What is your skin type? - The Fitzpatrick Skin Scale | ellé derm

 

What is the Fitzpatrick Skin System?

The Fitzpatrick skin system was developed in 1975 by American dermatologist Thomas B. Fitzpatrick as a way to determine the individuals tendency to burn or tan when exposed to ultraviolet (UV) light.

The use of the Fitzpatrick skin scale has proven valuable as a diagnostic and therapeutic evaluation tool for estimating dosages of particular ultraviolet B (UVB), psoralen with ultraviolet A (PUVA), and laser treatments, as well as to predict skin cancer risk and guide sun protection advice. 

 

What does this mean in normal English?

It simply means if your skin produces less melanin, you are more likely to burn and less likely to tan. You are also less likely to experience melasma or dark acne marks.

In general, those with Skin Type I to III have less active melanocytes. Their melanocytes produce less melanin. Members with Skin Types I to III are less prone to melasma or post-inflammatory hyperpigmentation (aka acne marks). In addition, people with Skin type I to III can tolerate higher-strength actives and resilient against longer wavelength frequencies . Their skin is also less prone to hormonal fluctuation (this applies more to females).

In contrast, our Skin type IV to VI beauties have larger and more active melanocytes. The melanocytes are also more sensitive and prone to post-inflammatory hyperpigmentation. Those with melanin-rich skin tone will generally experience hyperpigmentation from squeezing a pimple or inflammation caused by an insect bite. If you have this skin type, you know exactly what we are talking about!

Why skin type is important when it comes to skincare.

The Fitzpatrick skin system can be used to guide dosages of strong ingredients in skincare formulations. In general, if you are more prone to inflammation (aka have more melanin) you should choose super gentle ingredients, especially when it comes to treating melasma and acne / acne marks because many ingredients used to treat melasma and acne are usually quite strong. When there is constant inflammation, it is more likely to prolong hyperpigmentation or even make it worse. This is contrary to what you want. 

A combination of ingredients that the different stages of melanin synthesis is recommended for optimal results. We have listed some of these hero ingredients below.

▪ Hydroquinone (although this is not recommended long term. Current practice suggests cycling three months on and discontinuing for three months).

▪ Retinaldehyde

▪ Niacinamide  

▪ Low dose Vitamin C or Magnesium Ascorbate 

▪ Pea Extract Complex 

▪ Licorice Root Extract

▪ Soybean extract or Tumeric

 

Research has shown the most successful combination for treating dermal melasma or severe hyperpigmentation is a mix of hydroquinonetretinoin, and a topical steroid. This formulation is only available on prescription. The strength of each ingredient will depend on your skin type and the severity of pigmentation - this is where customised compounding can be very useful. In general, those with skin type IV to VI should start on a low dose and titrate as tolerated.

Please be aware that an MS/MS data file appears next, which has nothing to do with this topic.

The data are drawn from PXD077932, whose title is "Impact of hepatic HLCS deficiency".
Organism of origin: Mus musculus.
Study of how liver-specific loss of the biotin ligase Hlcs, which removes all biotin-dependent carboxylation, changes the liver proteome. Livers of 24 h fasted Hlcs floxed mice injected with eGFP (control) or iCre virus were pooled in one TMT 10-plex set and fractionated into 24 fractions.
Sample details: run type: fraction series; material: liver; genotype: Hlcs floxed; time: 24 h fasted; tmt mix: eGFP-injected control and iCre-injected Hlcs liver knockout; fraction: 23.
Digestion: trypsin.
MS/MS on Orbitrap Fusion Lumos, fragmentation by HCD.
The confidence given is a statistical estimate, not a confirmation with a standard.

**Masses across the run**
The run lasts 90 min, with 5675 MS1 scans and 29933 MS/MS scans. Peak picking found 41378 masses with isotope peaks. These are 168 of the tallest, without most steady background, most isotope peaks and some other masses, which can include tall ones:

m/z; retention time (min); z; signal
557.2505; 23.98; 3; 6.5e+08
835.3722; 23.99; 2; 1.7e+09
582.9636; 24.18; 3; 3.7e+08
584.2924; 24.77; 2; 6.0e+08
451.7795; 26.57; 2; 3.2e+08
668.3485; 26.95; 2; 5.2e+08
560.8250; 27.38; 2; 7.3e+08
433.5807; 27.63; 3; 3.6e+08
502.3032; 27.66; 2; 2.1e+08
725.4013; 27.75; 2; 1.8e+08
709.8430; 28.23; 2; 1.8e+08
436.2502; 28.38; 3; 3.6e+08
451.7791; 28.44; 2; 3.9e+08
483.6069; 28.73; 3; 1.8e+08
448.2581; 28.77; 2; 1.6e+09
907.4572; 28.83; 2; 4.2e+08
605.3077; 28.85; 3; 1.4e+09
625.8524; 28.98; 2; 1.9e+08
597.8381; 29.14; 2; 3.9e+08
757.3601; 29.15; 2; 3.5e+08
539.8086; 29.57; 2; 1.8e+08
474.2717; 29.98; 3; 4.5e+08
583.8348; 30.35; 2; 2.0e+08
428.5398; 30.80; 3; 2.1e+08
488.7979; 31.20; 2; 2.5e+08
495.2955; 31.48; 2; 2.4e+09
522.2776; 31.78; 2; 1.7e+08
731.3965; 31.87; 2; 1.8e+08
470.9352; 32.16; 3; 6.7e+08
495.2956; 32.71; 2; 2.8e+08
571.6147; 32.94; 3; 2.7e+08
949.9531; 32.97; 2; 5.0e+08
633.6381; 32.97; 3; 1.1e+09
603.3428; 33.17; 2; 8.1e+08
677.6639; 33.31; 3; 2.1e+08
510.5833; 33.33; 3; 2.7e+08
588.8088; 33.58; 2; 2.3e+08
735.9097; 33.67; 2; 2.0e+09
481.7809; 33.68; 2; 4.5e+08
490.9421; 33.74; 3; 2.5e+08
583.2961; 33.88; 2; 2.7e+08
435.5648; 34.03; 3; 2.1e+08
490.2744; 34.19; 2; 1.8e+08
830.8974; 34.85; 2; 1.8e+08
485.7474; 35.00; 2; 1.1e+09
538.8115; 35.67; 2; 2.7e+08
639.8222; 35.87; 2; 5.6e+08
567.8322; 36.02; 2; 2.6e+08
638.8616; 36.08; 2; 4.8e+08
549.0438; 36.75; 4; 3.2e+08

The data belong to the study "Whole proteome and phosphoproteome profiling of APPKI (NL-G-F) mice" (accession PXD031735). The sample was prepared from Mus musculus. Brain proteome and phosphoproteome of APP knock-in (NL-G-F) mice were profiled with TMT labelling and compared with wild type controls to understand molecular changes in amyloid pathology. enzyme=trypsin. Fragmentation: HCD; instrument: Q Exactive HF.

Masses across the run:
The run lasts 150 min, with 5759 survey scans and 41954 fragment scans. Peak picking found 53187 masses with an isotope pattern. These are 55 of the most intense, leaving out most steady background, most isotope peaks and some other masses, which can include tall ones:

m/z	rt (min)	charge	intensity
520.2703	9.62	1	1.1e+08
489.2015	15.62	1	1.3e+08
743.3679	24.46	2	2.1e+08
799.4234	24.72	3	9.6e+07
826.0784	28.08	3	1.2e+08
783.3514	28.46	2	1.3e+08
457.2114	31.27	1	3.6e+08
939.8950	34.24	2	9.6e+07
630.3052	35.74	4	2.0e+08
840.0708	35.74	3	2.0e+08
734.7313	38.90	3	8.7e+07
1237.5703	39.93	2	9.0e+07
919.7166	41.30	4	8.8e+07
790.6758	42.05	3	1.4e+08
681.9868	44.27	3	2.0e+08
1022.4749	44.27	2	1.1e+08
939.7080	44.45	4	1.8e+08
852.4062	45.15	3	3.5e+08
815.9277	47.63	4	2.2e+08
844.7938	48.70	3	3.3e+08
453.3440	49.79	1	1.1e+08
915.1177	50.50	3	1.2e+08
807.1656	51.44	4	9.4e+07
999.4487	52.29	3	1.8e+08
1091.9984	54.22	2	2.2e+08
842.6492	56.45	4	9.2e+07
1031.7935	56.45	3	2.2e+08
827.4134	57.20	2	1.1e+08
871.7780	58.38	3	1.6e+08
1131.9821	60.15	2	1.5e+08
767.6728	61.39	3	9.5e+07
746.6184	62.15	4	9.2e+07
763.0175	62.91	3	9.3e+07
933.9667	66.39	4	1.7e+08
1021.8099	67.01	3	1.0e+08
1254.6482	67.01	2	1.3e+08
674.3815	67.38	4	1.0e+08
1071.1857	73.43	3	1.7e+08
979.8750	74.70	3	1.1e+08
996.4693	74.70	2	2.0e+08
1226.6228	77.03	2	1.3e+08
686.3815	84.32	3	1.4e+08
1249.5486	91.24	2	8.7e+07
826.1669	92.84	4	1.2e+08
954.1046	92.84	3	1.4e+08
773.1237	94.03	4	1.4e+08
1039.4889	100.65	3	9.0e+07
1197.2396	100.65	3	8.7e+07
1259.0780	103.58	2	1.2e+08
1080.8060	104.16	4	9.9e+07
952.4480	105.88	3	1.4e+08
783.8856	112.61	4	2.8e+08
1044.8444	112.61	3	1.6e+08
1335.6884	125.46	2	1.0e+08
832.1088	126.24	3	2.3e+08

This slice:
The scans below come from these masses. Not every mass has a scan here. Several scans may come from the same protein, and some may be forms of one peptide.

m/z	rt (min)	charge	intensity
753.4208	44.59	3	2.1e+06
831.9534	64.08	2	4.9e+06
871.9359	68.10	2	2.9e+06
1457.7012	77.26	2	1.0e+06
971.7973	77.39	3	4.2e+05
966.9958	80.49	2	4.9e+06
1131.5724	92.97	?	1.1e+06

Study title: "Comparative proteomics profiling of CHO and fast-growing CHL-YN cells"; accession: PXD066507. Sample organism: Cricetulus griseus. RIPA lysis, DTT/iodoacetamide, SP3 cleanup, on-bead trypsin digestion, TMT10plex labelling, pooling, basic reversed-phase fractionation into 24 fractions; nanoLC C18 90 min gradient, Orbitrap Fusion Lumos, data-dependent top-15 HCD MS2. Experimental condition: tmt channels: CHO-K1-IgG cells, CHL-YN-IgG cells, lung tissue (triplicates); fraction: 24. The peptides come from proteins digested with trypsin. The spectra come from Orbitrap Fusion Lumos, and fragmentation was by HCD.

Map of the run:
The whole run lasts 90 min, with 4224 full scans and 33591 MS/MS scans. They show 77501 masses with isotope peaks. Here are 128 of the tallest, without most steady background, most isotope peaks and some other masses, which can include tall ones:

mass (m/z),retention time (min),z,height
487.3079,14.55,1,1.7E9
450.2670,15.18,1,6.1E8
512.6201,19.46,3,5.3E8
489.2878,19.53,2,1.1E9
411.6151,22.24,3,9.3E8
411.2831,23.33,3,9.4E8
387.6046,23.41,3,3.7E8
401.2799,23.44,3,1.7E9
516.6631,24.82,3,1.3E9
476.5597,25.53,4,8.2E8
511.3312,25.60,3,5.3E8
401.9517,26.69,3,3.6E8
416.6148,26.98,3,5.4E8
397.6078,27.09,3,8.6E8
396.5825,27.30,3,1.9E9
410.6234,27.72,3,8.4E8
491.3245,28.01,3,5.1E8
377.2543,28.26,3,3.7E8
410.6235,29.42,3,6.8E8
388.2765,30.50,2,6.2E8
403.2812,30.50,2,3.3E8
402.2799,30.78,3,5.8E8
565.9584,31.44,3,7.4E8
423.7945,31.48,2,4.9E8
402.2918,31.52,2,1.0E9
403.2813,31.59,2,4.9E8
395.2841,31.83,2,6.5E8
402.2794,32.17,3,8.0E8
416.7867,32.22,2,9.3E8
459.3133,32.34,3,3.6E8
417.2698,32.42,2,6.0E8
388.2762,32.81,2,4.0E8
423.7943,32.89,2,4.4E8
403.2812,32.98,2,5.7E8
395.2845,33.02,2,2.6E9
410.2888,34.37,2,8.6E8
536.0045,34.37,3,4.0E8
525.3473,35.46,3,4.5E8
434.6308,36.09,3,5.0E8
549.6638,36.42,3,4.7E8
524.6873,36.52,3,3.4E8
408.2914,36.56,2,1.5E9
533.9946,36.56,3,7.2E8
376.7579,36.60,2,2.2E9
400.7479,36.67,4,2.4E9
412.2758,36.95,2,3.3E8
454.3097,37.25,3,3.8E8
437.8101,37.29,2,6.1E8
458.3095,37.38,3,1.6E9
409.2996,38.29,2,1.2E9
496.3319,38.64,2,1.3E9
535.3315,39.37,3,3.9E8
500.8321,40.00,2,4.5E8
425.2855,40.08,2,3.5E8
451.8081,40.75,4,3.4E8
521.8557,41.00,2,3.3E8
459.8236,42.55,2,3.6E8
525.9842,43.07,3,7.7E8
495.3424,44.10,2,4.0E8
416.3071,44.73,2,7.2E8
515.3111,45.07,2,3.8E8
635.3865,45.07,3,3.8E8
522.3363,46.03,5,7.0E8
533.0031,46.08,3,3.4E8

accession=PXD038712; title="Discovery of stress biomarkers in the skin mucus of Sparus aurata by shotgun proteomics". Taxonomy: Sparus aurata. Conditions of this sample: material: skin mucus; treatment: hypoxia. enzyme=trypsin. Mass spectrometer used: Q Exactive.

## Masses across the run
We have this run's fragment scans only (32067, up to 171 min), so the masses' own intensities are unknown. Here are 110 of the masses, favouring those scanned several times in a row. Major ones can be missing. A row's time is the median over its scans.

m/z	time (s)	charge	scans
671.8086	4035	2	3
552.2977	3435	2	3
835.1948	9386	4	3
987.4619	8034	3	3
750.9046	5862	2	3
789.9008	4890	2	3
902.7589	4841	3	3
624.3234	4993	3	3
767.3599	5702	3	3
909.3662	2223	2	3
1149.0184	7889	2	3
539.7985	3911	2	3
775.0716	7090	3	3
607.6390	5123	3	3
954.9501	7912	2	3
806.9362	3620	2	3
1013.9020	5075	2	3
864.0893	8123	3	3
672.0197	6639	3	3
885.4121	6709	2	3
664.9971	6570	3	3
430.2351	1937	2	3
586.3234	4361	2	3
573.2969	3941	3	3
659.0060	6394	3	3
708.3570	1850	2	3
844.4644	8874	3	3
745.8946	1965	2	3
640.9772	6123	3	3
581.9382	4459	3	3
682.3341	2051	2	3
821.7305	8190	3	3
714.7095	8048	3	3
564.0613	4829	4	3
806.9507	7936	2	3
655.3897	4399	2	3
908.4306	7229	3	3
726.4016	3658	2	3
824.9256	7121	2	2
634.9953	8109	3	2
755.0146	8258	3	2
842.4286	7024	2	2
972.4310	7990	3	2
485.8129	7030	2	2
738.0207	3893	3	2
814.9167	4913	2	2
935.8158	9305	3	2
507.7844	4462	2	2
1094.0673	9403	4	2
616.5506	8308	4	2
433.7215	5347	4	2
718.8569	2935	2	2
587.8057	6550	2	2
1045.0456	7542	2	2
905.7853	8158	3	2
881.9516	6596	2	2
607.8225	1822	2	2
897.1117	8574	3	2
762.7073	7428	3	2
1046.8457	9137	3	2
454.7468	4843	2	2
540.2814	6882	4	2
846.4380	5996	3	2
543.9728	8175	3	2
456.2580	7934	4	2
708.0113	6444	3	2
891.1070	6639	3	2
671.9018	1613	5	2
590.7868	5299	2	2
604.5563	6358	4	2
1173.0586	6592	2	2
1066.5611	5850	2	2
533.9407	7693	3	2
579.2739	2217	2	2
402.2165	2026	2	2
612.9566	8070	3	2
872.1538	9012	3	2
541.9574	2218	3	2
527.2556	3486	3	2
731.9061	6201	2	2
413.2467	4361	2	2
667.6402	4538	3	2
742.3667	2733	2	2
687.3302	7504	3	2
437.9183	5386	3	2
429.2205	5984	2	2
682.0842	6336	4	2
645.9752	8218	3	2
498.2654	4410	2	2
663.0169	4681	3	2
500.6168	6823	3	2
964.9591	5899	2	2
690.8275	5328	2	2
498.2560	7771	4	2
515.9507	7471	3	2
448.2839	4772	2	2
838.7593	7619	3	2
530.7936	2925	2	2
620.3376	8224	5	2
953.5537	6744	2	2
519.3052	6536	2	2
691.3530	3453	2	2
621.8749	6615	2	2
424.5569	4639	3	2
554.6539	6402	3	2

Care should also be taken when choosing ingredients for Skin Types I to III (fair skin type) because anything that can cause inflammation can also compromise the skin barrier. 

 

Prescription or non-prescription?

The decision to go with a prescription product should be a discussion between yourself and your provider. Some prescription products are readily available over the counter, but some will require a compounding pharmacy to create these products for you from scratch. It is exactly like customised skincare - except on steroids! If you are wondering whether you should start with over-the-counter products, are some general tips:

▪ Determine if it is dermal or superficial/epidermal melasma. Dermal pigmentation originates from deep within the dermal layers of the skin. If you are going to rely on over-the-counter products, it can take months or years. For epidermal melasma (melasma or pigmentation affecting the first few layers of the skin), the best over the counter combination is a combination of Retinaldehyde and Hydroquinone at night and Vitamin C or Niacinamide and SPF in the morning. These products are available separately due to regulation requirements.

▪ If you have other skin conditions such as eczema, rosacea etc, it is always best to consult with a professional and patch test a small section first. 

▪ If you are pregnant, some ingredients are not recommended during pregnancy. Pregnancy-safe ingredients are Azelaic Acid, Niacinamide, Licorice Root and Vitamin C. These ingredients are great for superficial/epidermal  hyperpigmentation, blotchiness, and uneven skin tone and as maintenance therapy. Some ingredients to avoid during pregnancy are Hydroquinone and Vitamin A such as Retinol, Tretinoin, Retinaldehyde and other Vitamin A derivatives. 

 

Author: Helen Huynh (B Pharm) MPS

 

References: 

1) Gimes, P et al. (2019). New oral and topical approaches for the treatment of melasma. International Journal of Women's Dermatology. Access: 

https://doi.org/10.1016/j.ijwd.2018.09.004

 

2) Plensdorf, S et al. (2017). Pigmentation Disorders: Diagnosis and Management. American Family Physician. 2017 Dec 15;96(12):797-804.

 

3) Oakley, A et al. (2020). Melasma. DermNet NZ: All About the Skin. Access: https://dermnetnz.org/topics/melasma

 

 

 

 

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